Dual Wield? Pah. Quad Wield FTW!
Bayonetta’s unique style of death-bringing consists of the ace mechanic, which sees her use her hands AND her feet to wield weapons. The way she unleashes furious combos means she’s like a cross between a B-boy, a gunslinger and a high-class stripper. See…
You can switch your set-up so, for example, you can attach two shotguns to your heels while wielding a sword in your hands. Tap L2 and you’ll go to your second loadout.
Oh, that black cat suit she wears? That’s her hair. She can use her immense locks to not only cover her modesty but to unleash combo ending giant stiletto kicks or hairy punches. Even better, she can use these Weave Attacks – as they’re called – to summon mega beasts that will see off huge enemies via QTEs. Our favourite? The brilliant one where you bash up a golem in the shape of a sphere and then four hands form and play volleyball with it before dropping it, comically, and punching it to bits as you slam the buttons. Sweet.
To be honest, Bayonetta’s QTEs are rather hit and miss. Literally. They’re thrown in quite often during combat but miraculously manage to compliment the flow of the action rather than hinder it. Like the Torture Moves, where you can activate an iron maiden or guillotine to kick an enemy into and cause massive damage. But every now and then you’re instructed to complete them mid-cutscene to, say, dodge a falling satellite and the like. The problem is they happen so quickly that some times you’ll miss the prompt and have to re-run the whole sequence again, which is insanely frustrating.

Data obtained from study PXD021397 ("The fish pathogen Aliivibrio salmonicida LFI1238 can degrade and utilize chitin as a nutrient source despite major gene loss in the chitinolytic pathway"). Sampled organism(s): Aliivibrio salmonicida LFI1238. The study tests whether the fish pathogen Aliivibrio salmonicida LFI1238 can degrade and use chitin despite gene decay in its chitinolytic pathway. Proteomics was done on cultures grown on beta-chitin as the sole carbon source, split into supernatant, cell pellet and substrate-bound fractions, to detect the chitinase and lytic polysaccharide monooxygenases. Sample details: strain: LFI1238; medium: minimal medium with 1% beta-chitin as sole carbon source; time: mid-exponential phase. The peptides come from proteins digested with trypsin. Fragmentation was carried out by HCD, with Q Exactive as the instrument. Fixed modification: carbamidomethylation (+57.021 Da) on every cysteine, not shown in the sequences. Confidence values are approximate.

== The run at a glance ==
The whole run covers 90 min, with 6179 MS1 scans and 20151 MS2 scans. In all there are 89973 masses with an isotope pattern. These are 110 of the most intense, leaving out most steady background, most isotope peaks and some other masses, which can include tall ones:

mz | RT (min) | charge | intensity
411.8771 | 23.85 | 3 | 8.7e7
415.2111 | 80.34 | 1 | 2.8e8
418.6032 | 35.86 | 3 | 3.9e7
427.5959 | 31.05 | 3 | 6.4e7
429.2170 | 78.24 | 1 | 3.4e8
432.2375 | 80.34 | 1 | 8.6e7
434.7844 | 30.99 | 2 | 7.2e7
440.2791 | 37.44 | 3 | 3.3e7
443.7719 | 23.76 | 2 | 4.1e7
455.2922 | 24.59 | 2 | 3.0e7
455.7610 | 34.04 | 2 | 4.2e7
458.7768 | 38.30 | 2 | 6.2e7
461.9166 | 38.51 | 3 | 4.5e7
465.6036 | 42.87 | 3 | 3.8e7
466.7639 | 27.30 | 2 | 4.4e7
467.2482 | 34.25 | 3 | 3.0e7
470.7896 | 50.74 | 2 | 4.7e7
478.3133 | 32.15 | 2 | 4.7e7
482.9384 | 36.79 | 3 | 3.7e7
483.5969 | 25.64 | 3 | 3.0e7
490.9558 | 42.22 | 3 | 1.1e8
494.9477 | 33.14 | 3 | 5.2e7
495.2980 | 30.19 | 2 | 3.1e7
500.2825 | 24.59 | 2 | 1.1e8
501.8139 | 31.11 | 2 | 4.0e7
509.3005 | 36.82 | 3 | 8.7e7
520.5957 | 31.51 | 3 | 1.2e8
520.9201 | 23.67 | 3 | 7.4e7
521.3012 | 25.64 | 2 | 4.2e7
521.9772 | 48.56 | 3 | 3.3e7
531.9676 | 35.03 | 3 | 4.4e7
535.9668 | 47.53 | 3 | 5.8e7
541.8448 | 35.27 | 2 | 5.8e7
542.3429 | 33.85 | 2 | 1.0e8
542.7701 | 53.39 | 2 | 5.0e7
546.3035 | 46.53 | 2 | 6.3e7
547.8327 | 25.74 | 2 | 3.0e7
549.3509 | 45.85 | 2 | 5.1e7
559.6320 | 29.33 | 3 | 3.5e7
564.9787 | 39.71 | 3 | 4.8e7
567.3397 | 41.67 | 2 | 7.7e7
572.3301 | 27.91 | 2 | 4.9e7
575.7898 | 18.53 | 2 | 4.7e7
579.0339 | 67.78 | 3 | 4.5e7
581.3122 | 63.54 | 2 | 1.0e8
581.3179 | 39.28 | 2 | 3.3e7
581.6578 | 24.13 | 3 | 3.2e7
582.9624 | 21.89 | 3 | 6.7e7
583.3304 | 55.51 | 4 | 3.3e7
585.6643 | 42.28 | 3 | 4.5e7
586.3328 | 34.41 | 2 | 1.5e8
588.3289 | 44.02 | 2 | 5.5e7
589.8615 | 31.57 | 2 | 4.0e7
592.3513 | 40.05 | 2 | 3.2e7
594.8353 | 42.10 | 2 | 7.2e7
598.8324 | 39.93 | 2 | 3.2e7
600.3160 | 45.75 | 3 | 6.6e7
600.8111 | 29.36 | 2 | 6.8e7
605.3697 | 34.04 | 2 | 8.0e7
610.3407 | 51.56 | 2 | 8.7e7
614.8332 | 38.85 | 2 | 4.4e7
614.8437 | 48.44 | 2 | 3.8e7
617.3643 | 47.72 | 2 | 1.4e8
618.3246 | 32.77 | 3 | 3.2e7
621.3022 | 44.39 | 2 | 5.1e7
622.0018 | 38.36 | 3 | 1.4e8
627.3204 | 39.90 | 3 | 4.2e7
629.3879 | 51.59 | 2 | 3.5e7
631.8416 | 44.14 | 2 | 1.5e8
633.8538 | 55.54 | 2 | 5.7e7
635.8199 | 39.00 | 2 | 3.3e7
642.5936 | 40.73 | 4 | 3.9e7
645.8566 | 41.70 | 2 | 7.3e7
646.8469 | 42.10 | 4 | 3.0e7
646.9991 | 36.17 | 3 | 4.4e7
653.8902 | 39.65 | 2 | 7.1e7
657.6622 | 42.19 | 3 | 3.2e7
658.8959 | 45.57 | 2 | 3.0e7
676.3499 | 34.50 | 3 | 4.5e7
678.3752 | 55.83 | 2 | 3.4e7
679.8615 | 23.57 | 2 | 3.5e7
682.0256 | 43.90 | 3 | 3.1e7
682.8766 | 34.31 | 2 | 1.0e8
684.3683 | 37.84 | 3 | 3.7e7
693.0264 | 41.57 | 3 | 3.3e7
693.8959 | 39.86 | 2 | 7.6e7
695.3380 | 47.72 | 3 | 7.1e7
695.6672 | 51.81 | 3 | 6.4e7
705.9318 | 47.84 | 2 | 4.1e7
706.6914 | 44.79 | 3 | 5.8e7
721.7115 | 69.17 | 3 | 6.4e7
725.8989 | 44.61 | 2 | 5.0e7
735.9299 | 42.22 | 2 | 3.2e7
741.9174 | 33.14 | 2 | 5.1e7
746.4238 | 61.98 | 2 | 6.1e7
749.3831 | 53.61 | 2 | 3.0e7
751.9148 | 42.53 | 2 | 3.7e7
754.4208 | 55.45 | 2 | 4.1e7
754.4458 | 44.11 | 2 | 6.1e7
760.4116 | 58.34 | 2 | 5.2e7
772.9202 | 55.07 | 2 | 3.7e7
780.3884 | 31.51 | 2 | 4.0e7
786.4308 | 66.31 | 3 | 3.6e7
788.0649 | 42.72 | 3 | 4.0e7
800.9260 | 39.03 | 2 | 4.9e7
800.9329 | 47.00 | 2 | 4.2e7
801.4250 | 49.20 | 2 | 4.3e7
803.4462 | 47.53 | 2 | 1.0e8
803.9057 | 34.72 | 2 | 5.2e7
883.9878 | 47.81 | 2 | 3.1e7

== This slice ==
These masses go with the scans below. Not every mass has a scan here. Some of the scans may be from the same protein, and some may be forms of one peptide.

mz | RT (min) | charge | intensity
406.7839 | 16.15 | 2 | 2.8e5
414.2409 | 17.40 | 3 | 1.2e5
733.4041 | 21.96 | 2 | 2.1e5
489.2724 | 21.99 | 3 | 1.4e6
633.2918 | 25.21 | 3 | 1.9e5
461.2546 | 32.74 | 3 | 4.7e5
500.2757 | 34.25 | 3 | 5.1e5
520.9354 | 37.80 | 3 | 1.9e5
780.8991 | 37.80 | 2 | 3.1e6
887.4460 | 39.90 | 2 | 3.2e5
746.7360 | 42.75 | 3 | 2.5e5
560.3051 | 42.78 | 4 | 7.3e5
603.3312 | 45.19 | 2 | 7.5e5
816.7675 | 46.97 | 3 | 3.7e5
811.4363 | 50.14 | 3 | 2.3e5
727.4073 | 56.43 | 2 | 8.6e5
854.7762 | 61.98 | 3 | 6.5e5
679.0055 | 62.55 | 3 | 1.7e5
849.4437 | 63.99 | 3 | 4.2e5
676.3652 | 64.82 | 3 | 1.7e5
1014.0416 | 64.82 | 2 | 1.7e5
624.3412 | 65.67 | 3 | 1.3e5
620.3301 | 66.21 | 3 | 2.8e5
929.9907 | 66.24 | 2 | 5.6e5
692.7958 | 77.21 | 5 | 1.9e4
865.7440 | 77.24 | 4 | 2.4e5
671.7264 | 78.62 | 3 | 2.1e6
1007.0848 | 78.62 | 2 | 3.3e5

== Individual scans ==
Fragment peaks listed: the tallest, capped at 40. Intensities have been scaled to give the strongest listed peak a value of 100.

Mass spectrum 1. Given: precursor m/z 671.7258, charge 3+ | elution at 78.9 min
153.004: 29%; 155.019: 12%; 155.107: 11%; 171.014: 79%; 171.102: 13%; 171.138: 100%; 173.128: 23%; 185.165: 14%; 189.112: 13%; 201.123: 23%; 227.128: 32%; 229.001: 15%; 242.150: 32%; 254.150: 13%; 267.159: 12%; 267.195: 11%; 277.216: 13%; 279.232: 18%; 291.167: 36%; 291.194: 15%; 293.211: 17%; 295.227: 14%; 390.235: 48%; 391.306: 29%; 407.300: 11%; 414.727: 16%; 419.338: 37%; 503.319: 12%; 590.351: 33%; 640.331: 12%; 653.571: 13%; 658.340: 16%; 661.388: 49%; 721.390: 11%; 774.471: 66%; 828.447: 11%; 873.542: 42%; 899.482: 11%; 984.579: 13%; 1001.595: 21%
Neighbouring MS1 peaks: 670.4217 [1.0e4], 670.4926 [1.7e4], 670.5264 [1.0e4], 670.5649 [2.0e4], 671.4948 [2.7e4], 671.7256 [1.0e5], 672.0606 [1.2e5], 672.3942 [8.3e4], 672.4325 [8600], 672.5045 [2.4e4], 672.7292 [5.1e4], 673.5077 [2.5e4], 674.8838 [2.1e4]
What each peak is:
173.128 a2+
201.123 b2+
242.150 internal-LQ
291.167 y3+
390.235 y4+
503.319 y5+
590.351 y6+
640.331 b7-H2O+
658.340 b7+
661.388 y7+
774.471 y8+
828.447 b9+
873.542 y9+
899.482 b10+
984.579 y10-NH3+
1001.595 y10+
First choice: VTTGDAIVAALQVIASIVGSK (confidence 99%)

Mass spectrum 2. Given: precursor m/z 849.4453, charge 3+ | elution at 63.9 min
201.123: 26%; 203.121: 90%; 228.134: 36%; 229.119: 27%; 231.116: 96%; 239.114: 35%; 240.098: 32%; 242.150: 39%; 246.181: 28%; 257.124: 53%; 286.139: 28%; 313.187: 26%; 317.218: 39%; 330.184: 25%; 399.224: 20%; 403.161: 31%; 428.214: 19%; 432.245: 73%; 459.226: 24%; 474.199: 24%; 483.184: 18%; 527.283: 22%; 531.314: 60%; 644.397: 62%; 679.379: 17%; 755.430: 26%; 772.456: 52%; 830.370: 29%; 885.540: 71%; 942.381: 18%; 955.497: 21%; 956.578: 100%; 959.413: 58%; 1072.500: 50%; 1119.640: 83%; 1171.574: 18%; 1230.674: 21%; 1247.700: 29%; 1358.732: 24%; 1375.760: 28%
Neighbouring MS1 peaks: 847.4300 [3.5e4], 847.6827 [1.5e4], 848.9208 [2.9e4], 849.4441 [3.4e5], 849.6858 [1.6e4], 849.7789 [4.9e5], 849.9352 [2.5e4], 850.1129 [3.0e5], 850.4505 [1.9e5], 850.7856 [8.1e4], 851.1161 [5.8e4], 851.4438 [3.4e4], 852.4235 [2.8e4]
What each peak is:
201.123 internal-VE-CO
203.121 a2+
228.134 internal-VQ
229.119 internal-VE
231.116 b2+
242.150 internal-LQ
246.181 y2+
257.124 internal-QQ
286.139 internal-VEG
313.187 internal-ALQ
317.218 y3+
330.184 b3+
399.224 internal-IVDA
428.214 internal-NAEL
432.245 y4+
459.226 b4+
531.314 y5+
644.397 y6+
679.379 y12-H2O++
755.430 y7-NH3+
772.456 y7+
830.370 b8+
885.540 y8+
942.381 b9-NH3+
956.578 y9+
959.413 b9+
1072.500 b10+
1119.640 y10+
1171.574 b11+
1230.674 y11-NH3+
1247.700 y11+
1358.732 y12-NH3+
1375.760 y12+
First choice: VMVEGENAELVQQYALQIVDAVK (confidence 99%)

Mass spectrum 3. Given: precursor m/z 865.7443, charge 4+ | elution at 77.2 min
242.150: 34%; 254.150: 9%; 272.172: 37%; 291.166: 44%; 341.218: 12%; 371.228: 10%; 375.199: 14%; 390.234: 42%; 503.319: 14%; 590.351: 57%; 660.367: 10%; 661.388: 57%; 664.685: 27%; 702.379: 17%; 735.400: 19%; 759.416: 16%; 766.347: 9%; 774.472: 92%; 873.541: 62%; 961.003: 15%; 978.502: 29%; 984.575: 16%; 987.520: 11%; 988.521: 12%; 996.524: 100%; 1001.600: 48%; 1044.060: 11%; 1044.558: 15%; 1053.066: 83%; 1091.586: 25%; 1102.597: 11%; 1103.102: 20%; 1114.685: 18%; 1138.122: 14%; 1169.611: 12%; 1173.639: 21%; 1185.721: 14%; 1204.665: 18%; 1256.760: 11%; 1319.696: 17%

Big screen hits
As previously mentioned, the bosses in Bayonetta are humungous. Most of them easily fill the screen but it’s not just the sheer enormity that’s impressive – it’s the way you have to take these things down.
One of the later monster battles takes place in the ocean. Bayonetta is surfing around the waves on a piece of aeroplane debris as this giant beast called Sapientia fires missiles and meteors and also springs attacks from under the water. You have to wear it down by smacking its legs then when you summon the Weave monster – a big spider – you have to steer the watery foe by its horns into your Weave’s mouth. Kind of like riding a scary jet-ski.
Some battles involve climbing aboard the giant creature, which is a little bit like Shadow of Colossus. They’re that big and then some.
With such enormous bosses you should expect enormous levels, right? But how about vertical levels where you’re running up a building, or spinning uncontrollably on a rock as you fight? They’re as superbly delivered as they are nauseating. And at times it feels like fighting in an MC Escher painting…